Last month, the National Conference of State Legislators (NCSL) wrote a letter to both the chairman and ranking member of the House Subcommittee on Health expressing “strong, bipartisan opposition to the passage of the latest federal medical malpractice legislation, HR 5, the ‘Help Efficient Accessible, Low-Cost, Timely Healthcare (HEALTH) Act of 2011,’ pending before the U.S. House of Representatives.”
Modeled after the successful reforms contained in California’s Medical Injury Compensation Reform Act of 1975 (MICRA), the HEALTH Act contains a number of reforms considered critical for improving the fairness and efficiency of the medical liability system. These reforms include a $250,000 cap on non-economic damages; collateral source rule reform allowing evidence of outside payments to be made in court; a ban on subrogation by collateral sources; a fee schedule for attorney contingency fees; and periodic payments of future damages.
“Medical malpractice, product liability and other areas of tort reform are areas of law that have been traditionally and successfully regulated by the states,” wrote William Horne, NCSL chairman, in the letter to the House Subcommittee on Health. “Since the country’s inception, states have addressed the myriad of substantive and regulatory issues regarding licensure, insurance, court procedures, victim compensation, civil liability, medical records and related matters. In the past two decades, all states have explored various aspects of medical malpractice and products liability and chosen various means for remedying identified problems. Over the past several years, states have continued to revise and refine their medical malpractice laws and procedures….
“NCSL studied this issue in 2005 when the last iteration of HR 5 was being considered by the U.S. House of Representatives. Our review included assessing whether circumstances had developed, or were so unique, that only federal action could provide an adequate and workable remedy. We again examined recent state actions, policy options and experiences. We discussed at length how various proposed or anticipated pieces of federal legislation fared against NCSL’s core federalism goals. Those questions included: (1) whether preemption is needed to remediate serious conflicts imposing severe burdens on national economic activity; (2) whether preemption is needed to achieve a national objective; and (3) whether the states are unable to correct the problem. The resounding bipartisan conclusion was that federal medical malpractice legislation is unnecessary.”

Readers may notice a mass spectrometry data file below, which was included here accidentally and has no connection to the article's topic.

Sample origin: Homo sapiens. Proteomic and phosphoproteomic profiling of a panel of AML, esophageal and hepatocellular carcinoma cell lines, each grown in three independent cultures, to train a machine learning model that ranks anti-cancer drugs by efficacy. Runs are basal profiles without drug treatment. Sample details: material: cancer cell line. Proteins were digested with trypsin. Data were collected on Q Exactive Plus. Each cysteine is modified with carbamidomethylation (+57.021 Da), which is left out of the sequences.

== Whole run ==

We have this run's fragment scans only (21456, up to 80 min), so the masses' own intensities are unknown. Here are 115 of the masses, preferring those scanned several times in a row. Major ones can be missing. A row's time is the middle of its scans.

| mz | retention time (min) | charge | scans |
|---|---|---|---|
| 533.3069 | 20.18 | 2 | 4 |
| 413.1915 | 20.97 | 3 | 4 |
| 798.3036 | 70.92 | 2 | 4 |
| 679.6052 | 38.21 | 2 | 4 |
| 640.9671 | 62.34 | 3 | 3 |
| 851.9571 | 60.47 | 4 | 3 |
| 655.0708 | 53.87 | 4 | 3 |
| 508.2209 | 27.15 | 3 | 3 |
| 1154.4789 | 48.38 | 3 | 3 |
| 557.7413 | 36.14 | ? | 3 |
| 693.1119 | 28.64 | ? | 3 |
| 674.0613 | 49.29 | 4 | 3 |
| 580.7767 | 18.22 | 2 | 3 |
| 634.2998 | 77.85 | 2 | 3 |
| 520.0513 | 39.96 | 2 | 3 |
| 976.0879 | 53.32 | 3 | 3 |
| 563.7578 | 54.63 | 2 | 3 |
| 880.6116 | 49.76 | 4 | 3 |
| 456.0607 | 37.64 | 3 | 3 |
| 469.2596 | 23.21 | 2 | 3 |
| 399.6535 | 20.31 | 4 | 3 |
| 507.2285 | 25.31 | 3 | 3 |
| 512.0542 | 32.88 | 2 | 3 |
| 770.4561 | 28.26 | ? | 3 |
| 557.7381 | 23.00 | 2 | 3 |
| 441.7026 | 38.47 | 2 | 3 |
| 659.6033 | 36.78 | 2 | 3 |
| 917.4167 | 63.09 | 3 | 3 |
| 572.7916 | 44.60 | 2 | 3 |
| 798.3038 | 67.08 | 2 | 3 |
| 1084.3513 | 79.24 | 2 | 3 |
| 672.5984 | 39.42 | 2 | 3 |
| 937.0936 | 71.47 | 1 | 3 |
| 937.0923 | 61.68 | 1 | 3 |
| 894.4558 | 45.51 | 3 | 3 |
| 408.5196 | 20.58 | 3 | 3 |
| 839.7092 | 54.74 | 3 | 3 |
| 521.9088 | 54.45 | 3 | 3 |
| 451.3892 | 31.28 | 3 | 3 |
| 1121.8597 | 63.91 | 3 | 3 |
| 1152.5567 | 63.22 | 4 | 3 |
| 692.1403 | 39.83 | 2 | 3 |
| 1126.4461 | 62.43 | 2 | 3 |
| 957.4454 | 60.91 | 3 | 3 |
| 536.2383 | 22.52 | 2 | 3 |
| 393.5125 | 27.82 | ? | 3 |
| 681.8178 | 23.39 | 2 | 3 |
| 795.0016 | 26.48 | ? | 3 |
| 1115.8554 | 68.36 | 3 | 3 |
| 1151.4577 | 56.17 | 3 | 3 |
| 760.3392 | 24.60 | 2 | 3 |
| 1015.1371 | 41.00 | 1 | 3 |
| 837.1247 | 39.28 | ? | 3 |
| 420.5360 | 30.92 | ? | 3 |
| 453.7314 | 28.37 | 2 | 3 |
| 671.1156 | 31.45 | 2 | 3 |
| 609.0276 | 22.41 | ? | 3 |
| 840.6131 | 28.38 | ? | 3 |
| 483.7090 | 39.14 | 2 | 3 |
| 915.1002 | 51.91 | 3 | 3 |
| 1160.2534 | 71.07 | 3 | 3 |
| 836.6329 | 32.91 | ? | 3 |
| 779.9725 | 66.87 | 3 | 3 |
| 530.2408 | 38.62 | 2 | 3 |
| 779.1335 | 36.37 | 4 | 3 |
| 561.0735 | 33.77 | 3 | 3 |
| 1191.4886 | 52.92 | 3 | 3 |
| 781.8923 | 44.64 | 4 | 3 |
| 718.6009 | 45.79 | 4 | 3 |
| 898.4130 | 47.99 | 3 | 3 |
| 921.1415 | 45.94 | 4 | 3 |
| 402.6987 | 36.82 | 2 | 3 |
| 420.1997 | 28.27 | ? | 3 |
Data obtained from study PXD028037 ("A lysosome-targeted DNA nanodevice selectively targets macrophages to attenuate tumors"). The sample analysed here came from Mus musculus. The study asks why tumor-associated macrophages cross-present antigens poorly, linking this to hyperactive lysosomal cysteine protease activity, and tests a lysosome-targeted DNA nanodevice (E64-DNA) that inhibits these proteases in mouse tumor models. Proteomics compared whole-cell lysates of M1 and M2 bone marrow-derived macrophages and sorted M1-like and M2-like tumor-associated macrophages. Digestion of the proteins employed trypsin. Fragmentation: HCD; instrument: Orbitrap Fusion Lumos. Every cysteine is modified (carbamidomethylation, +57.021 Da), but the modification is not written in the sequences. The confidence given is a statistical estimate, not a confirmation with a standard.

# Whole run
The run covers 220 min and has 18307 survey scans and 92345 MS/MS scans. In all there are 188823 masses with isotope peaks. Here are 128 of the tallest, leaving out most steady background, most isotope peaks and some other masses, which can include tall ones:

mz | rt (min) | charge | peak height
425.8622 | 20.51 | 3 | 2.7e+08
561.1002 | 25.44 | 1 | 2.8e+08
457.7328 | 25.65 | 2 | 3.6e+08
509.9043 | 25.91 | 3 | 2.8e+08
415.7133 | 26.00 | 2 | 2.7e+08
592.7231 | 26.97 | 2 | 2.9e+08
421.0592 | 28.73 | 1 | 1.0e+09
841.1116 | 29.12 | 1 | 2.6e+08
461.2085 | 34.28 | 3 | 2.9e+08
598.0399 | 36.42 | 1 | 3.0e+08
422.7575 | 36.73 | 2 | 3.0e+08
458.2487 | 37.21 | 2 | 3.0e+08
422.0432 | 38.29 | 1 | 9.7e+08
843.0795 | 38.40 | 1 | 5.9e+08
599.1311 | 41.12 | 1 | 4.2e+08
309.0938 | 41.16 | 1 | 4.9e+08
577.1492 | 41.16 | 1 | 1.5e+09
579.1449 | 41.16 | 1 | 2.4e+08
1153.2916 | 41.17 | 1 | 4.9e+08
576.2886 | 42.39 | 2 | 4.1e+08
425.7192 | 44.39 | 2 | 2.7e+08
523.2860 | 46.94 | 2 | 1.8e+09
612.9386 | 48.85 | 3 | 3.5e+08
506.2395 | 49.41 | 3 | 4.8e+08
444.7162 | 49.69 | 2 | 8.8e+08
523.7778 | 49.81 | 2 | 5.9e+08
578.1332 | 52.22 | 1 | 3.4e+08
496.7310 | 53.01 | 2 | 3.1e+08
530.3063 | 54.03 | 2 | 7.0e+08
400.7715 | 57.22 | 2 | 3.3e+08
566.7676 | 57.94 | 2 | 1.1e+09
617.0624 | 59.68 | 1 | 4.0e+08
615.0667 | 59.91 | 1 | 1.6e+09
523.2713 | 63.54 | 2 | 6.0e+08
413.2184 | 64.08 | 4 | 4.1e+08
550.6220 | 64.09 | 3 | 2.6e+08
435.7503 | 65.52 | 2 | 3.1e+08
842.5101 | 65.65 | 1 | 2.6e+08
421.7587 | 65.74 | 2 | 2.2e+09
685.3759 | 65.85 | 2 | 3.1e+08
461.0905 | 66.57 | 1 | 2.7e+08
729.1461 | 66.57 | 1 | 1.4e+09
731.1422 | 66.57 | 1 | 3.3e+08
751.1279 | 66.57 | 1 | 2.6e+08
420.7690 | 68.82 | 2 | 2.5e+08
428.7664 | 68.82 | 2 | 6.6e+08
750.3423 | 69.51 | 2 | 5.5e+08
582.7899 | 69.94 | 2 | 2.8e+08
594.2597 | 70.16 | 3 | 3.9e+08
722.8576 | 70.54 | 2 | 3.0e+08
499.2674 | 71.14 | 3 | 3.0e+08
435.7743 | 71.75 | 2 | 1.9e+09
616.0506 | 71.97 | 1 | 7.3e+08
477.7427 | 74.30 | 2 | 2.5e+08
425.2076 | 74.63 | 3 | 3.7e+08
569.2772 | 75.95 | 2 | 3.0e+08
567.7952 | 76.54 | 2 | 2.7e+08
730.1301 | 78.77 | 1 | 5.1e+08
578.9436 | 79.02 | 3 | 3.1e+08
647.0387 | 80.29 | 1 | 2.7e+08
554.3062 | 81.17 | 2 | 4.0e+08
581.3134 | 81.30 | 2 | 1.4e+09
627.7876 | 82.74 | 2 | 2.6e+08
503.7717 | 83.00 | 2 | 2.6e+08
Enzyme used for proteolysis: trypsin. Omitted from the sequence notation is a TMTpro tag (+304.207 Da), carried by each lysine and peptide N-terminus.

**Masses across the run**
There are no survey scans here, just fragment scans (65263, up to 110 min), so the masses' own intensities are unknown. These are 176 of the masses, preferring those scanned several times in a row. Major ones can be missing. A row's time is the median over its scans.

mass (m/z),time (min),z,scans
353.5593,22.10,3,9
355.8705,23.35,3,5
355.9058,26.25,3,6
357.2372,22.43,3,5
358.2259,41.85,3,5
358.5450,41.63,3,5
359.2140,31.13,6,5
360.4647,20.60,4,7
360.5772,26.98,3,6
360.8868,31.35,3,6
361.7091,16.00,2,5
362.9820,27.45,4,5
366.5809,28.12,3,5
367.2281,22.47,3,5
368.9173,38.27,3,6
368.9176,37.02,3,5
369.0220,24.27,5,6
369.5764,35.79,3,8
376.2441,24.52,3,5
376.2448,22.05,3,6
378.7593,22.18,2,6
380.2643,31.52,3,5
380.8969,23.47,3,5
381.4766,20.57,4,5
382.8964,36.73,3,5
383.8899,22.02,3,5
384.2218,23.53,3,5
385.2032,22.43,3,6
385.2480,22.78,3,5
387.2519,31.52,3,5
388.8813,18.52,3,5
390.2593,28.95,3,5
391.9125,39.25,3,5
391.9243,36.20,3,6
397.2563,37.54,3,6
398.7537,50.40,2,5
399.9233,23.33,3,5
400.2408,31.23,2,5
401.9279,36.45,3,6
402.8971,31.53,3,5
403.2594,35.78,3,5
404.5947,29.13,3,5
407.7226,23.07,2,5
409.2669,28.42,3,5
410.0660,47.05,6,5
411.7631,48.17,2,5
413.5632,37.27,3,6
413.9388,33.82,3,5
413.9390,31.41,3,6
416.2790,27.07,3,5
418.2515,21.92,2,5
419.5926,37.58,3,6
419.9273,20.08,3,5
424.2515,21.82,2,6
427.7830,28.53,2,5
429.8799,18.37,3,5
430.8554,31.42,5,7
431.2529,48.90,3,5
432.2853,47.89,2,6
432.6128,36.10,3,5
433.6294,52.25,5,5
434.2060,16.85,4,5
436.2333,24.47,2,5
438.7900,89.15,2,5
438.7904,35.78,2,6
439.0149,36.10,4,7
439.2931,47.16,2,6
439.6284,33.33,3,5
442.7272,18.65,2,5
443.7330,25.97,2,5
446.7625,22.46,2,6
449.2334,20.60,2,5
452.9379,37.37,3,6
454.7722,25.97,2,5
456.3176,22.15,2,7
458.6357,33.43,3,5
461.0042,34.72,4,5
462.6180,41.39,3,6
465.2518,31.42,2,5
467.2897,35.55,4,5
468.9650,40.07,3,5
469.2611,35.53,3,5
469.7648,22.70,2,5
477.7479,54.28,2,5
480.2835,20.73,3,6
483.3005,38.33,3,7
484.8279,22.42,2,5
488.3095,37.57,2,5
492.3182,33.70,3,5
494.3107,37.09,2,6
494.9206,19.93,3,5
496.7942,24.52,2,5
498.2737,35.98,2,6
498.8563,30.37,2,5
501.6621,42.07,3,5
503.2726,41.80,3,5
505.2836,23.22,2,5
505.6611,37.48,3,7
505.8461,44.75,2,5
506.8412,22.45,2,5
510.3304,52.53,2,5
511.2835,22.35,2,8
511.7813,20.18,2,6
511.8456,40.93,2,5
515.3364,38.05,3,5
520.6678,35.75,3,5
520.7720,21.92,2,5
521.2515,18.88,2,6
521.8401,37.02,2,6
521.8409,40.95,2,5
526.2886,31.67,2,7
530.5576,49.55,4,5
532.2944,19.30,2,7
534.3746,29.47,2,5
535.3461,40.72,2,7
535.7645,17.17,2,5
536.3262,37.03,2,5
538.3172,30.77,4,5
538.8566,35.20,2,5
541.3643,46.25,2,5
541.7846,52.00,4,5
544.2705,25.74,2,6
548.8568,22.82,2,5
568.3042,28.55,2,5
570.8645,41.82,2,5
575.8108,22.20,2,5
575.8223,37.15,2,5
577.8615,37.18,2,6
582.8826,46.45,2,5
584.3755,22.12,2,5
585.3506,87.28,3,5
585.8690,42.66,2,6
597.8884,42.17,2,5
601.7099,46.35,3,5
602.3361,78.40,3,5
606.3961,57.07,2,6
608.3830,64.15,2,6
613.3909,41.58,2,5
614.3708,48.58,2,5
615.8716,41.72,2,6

Federal reform of the country’s medical liability tort system has been a Republican agenda item for years. The HEALTH Act was first introduced in 2005 and passed by the House. It was sponsored in the Senate by Sen. John Ensign, and co-sponsored by five other Republican senators. The legislation ultimately stalled in committee and never became law.
The HEALTH Act of 2011 has been endorsed by the American Medical Association as well as the Physician Insurers Association of America, which represents medical professional liability insurance companies owned and/or operated by healthcare providers.